What’s the Score? The role of the team in the festival community
Naomi Taylor is Creative Director at Chiltern Arts and a second-year PhD student at Birmingham City University. She holds a Collaborative Doctoral Award from Midlands4Cities for the project with the working title ‘Re-imagining the Arts Festival in Times of Crisis’, working in partnership with BAFA. Her research focusses on festival team dynamics, and considers changes within the sector since the Covid-19 pandemic. Chiltern Arts runs an annual Festival in May in venues across the Chilterns and is currently planning its seventh season.
A year and a half into my PhD research into festival teams, the most powerful message I’m currently taking away is that festivals are doing really essential work, in multiple ways. Our festivals present unique opportunities for audiences to interact with culture; many of us do the crucial job of creating and commissioning new work; our events provide joy and routine for a disparate community of individuals who may not feel they fit in elsewhere. And if we’re to continue doing this work, it’s important that we look inward and understand how it is we’re able to do that, what it is that makes this industry special, and the traits that we should focus on as we battle to keep our heads above water in these volatile, unpredictable times.
Here I explore themes of community, belonging, language and imagination, and how important these are in the world of festivals and festival teams. While some communities are permanent features in our lives, others may be more temporary, or occasional — such as club membership, or attendance at an event. These short-lived or infrequent interactions have been dubbed ‘wispy communities,’ defined as “a distinctive form of local affiliation that underscores both the communal features of occasions and their evanescent quality.”
We find these ‘wispy communities’ all over the place — including, of course, at festivals. But festivals are complex things, and from the interviews that I have conducted so far, coupled with my own experience as a festival director and producer, it seems to me that festivals are made up of different layers of community. My background is in music — so when I tried to visualise these layers, the image that resonated with me was to see a festival as a piece of music, with all of the moving parts and communities within that festival making up the full score.
• Artistic directors = Melody. This is the festival’s USP.
• Core staff team = Bass line. Supporting the melody.
• Volunteers / ad hoc team = Harmony. Fleshing it out, bringing it together.
• Artists = Lyrics / Libretto. Context, variation.
• Audience = Tempo, dynamics, articulation. Bringing it all to life
• Existing community = stave, key, time signature. Giving the festival roots.
The ‘wispiest’ of these communities is the audience: they attend the festival, recognise friends from previous years and connect temporarily with locals. The artists are similar, dropping in simply for their events. But the directors, leaders and team members form a permanent community: these people live and breathe the festival for at least part of the year — and it is this which forms the bedrock upon which all the other ‘wispier’ communities are built.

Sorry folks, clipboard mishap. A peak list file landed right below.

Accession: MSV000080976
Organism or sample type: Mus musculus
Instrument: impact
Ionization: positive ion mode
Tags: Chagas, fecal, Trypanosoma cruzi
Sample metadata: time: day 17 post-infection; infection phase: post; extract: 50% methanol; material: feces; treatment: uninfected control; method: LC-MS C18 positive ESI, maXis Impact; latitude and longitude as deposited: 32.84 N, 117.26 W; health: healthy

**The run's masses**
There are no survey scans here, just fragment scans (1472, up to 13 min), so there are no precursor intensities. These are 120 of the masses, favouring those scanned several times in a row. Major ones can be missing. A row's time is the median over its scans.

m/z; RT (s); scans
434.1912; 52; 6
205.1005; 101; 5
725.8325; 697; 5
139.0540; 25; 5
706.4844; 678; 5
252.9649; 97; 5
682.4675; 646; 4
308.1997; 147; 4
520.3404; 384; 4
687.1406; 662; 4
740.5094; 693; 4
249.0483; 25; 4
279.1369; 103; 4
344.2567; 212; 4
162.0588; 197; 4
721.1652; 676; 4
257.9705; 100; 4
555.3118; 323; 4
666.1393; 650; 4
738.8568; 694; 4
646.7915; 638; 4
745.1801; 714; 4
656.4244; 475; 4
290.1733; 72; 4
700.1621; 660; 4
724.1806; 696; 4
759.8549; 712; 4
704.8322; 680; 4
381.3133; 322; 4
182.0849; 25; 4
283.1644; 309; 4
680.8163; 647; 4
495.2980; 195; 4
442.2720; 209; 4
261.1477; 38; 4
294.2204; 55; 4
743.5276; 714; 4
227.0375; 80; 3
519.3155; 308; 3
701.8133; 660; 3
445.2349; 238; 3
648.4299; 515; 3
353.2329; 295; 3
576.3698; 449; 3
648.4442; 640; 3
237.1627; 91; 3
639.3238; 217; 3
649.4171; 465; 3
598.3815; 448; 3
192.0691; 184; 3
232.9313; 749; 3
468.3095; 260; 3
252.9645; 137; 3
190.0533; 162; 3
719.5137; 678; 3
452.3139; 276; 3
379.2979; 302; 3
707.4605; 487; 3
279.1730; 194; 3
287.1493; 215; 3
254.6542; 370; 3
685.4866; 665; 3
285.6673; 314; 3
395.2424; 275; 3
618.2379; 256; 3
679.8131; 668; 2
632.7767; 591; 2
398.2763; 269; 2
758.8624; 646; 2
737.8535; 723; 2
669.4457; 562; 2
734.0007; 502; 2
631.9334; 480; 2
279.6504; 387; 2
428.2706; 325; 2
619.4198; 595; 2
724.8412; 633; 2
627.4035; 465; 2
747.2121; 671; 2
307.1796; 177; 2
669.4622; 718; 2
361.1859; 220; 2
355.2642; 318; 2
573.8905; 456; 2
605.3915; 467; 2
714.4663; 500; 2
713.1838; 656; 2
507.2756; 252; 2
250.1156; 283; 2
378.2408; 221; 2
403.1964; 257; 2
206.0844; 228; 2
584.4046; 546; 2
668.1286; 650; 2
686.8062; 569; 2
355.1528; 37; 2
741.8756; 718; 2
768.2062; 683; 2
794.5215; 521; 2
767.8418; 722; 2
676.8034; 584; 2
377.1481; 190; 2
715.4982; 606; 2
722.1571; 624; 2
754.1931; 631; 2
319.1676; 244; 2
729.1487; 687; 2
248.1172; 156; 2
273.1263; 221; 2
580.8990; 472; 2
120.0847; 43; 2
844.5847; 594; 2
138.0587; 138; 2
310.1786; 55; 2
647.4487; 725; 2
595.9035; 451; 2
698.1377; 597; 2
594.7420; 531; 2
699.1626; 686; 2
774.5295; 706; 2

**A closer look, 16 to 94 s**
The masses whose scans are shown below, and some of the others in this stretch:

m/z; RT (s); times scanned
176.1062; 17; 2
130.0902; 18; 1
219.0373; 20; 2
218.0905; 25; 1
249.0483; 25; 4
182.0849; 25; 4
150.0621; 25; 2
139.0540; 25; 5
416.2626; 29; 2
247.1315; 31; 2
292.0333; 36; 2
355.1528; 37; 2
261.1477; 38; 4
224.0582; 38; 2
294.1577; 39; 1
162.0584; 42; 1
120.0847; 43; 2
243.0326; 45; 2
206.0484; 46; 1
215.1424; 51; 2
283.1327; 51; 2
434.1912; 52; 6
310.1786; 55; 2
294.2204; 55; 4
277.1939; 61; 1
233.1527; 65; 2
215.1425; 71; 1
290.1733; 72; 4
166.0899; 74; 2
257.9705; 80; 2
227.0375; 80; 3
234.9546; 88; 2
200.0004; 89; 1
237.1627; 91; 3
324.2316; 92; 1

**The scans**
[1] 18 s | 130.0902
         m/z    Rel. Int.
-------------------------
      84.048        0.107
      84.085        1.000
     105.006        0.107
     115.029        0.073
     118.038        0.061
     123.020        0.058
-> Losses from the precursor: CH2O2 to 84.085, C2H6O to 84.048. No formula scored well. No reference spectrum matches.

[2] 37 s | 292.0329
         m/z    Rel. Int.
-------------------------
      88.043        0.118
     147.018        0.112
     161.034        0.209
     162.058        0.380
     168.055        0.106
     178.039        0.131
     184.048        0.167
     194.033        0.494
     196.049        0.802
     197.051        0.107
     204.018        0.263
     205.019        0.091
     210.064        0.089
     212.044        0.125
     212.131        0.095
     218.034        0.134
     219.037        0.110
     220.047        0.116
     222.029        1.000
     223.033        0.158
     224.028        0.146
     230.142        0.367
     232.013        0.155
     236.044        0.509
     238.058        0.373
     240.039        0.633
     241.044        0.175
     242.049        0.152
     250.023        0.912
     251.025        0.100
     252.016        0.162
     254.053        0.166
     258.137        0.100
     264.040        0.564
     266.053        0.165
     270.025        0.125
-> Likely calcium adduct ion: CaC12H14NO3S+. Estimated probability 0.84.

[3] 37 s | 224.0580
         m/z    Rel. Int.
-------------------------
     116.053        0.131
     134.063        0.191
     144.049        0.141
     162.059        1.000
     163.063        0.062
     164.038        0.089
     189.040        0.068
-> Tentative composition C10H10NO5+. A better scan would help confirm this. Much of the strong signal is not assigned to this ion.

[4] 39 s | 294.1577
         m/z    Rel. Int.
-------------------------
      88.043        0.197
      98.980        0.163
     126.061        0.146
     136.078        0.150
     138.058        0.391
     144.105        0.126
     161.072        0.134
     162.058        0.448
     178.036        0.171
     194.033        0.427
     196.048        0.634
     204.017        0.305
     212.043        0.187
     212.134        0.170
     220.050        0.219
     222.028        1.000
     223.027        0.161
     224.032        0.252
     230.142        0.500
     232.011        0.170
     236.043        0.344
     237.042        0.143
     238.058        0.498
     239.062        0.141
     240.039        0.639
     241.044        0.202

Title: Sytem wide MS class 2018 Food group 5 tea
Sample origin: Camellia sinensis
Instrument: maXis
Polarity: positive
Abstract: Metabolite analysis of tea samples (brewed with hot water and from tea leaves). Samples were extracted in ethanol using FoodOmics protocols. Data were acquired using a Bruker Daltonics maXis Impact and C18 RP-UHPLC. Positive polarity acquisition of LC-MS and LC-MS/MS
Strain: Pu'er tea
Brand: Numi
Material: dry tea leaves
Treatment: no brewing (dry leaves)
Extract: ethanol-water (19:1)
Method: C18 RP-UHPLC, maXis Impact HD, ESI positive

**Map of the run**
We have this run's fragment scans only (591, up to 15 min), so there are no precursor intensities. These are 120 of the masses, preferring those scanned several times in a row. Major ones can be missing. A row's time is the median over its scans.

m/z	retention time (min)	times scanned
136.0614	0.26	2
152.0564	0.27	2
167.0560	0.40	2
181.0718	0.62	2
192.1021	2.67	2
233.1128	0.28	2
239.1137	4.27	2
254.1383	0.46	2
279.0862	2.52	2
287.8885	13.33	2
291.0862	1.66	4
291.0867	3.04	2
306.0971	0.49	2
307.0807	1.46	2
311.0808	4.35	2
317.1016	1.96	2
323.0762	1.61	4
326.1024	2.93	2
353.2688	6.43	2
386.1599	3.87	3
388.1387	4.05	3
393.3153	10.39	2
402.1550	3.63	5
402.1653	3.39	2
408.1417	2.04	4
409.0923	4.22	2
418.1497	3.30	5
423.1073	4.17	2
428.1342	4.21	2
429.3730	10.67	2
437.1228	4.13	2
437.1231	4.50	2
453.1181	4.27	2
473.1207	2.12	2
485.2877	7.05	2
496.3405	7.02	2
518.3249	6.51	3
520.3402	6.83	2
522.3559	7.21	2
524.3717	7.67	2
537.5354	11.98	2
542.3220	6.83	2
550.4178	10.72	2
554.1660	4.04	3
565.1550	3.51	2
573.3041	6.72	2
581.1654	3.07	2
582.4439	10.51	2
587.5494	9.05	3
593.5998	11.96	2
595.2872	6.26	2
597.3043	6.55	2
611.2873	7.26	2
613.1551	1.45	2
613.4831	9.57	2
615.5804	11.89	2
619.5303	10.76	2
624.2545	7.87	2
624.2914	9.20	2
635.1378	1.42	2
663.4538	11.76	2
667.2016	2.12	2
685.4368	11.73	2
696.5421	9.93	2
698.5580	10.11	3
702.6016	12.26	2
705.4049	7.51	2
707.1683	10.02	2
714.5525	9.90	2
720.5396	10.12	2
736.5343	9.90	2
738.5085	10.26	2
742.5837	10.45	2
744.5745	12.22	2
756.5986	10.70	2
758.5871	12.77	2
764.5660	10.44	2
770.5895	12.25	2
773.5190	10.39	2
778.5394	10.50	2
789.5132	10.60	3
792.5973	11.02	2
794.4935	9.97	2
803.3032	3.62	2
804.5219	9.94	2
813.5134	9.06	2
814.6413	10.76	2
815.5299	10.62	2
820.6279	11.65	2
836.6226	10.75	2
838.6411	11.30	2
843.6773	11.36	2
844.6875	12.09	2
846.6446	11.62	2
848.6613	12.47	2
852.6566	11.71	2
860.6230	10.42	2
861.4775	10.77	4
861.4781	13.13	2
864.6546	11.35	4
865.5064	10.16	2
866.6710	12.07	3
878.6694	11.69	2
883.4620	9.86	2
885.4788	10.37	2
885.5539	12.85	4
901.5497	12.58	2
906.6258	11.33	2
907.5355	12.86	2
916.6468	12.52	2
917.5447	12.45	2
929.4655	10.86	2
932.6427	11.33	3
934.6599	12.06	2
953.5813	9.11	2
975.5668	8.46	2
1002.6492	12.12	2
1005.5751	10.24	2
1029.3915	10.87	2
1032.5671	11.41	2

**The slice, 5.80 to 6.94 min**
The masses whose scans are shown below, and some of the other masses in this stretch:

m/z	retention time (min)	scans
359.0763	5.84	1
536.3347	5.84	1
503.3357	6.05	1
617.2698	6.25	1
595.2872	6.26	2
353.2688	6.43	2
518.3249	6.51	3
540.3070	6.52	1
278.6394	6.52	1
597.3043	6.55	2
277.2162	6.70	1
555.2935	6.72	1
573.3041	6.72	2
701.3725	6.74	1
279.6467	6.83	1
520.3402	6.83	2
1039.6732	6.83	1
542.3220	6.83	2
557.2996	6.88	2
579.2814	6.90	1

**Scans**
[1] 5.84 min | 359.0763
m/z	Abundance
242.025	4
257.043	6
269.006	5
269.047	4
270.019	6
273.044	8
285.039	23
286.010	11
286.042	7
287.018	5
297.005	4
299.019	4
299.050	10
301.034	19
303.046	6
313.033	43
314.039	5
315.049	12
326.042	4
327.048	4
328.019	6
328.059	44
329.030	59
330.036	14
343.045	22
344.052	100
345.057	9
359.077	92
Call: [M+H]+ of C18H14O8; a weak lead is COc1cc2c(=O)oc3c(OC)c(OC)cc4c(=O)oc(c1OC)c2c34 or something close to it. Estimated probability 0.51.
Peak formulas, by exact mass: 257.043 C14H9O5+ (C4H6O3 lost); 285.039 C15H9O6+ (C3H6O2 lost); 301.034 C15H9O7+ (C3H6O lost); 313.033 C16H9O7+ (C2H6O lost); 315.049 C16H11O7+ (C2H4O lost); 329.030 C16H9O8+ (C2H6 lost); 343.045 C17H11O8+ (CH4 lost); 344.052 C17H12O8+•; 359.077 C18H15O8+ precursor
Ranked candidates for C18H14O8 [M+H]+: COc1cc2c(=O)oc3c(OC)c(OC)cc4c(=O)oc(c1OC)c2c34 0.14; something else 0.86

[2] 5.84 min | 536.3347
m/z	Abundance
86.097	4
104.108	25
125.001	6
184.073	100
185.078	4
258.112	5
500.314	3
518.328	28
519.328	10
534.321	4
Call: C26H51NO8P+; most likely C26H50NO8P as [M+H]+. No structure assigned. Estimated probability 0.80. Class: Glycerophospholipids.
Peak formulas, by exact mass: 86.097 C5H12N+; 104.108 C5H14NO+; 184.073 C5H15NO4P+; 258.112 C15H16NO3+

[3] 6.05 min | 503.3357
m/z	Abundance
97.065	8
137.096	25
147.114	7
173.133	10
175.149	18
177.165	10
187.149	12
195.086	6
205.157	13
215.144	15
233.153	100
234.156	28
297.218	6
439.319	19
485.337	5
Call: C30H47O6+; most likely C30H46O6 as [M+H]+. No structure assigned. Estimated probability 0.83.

When we align ourselves with a community — as opposed to society aligning us automatically — we choose to do so in order to effect a sense of belonging. That sense of belonging is a basic, human need: one of the most basic needs of all, and it’s the reason we try to conform and fit in. I’d like to explore now whether the sense of belonging at a festival may also begin in the team.
Festival teams are often small, and while some larger festivals have a number of office-based workers, many will have entire teams working from home for the majority of the year, and almost all festivals will have additional team members for the festival itself. During the festival, those teams find themselves in a situation where they are living in one another’s pockets for days or weeks at a time. As many team members in smaller festivals may have multiple freelance roles, managing their time accordingly, often this is only that period of time where the festival is the sole focus of all team members — resulting in a high-energy, intense atmosphere.
I ask my interviewees about the way they and their teammates view each other, and also what they love about their job and about festival time. Camaraderie, joy, adrenaline and ‘that buzz’ are all words and phrases that festival team members have used to describe the experience of festival time. People talk about supporting one another, believing in one another, and there is a real sense of caring. The sense of loyalty and respect for one another is tremendous. Comparing these answers to a Harvard Business Review summary of what it takes to create a sense of belonging at work, it is evident is that these team members feel seen, feel connected to others, will support one another, and are immensely proud of what they and their festival do.
As my research continues, my interviews are beginning to focus more on looking at what characteristics those working in festivals may share, and why it might be that this sense of belonging is so prevalent in festival teams. The words calm, unflappable, practical, efficient and organised have all come up in these conversations. Also evident is the remarkable ability to simply see what needs doing and to do it: the unboxing of roles, which Liz Wiseman talks about in Impact Players. Other traits that Wiseman recognises here include taking the initiative, pushing things over the finish line, learning as you go, and sharing the load. My research is showing me that impact players appear frequently in festival teams — and those who don’t fit that description tend to fall naturally by the wayside.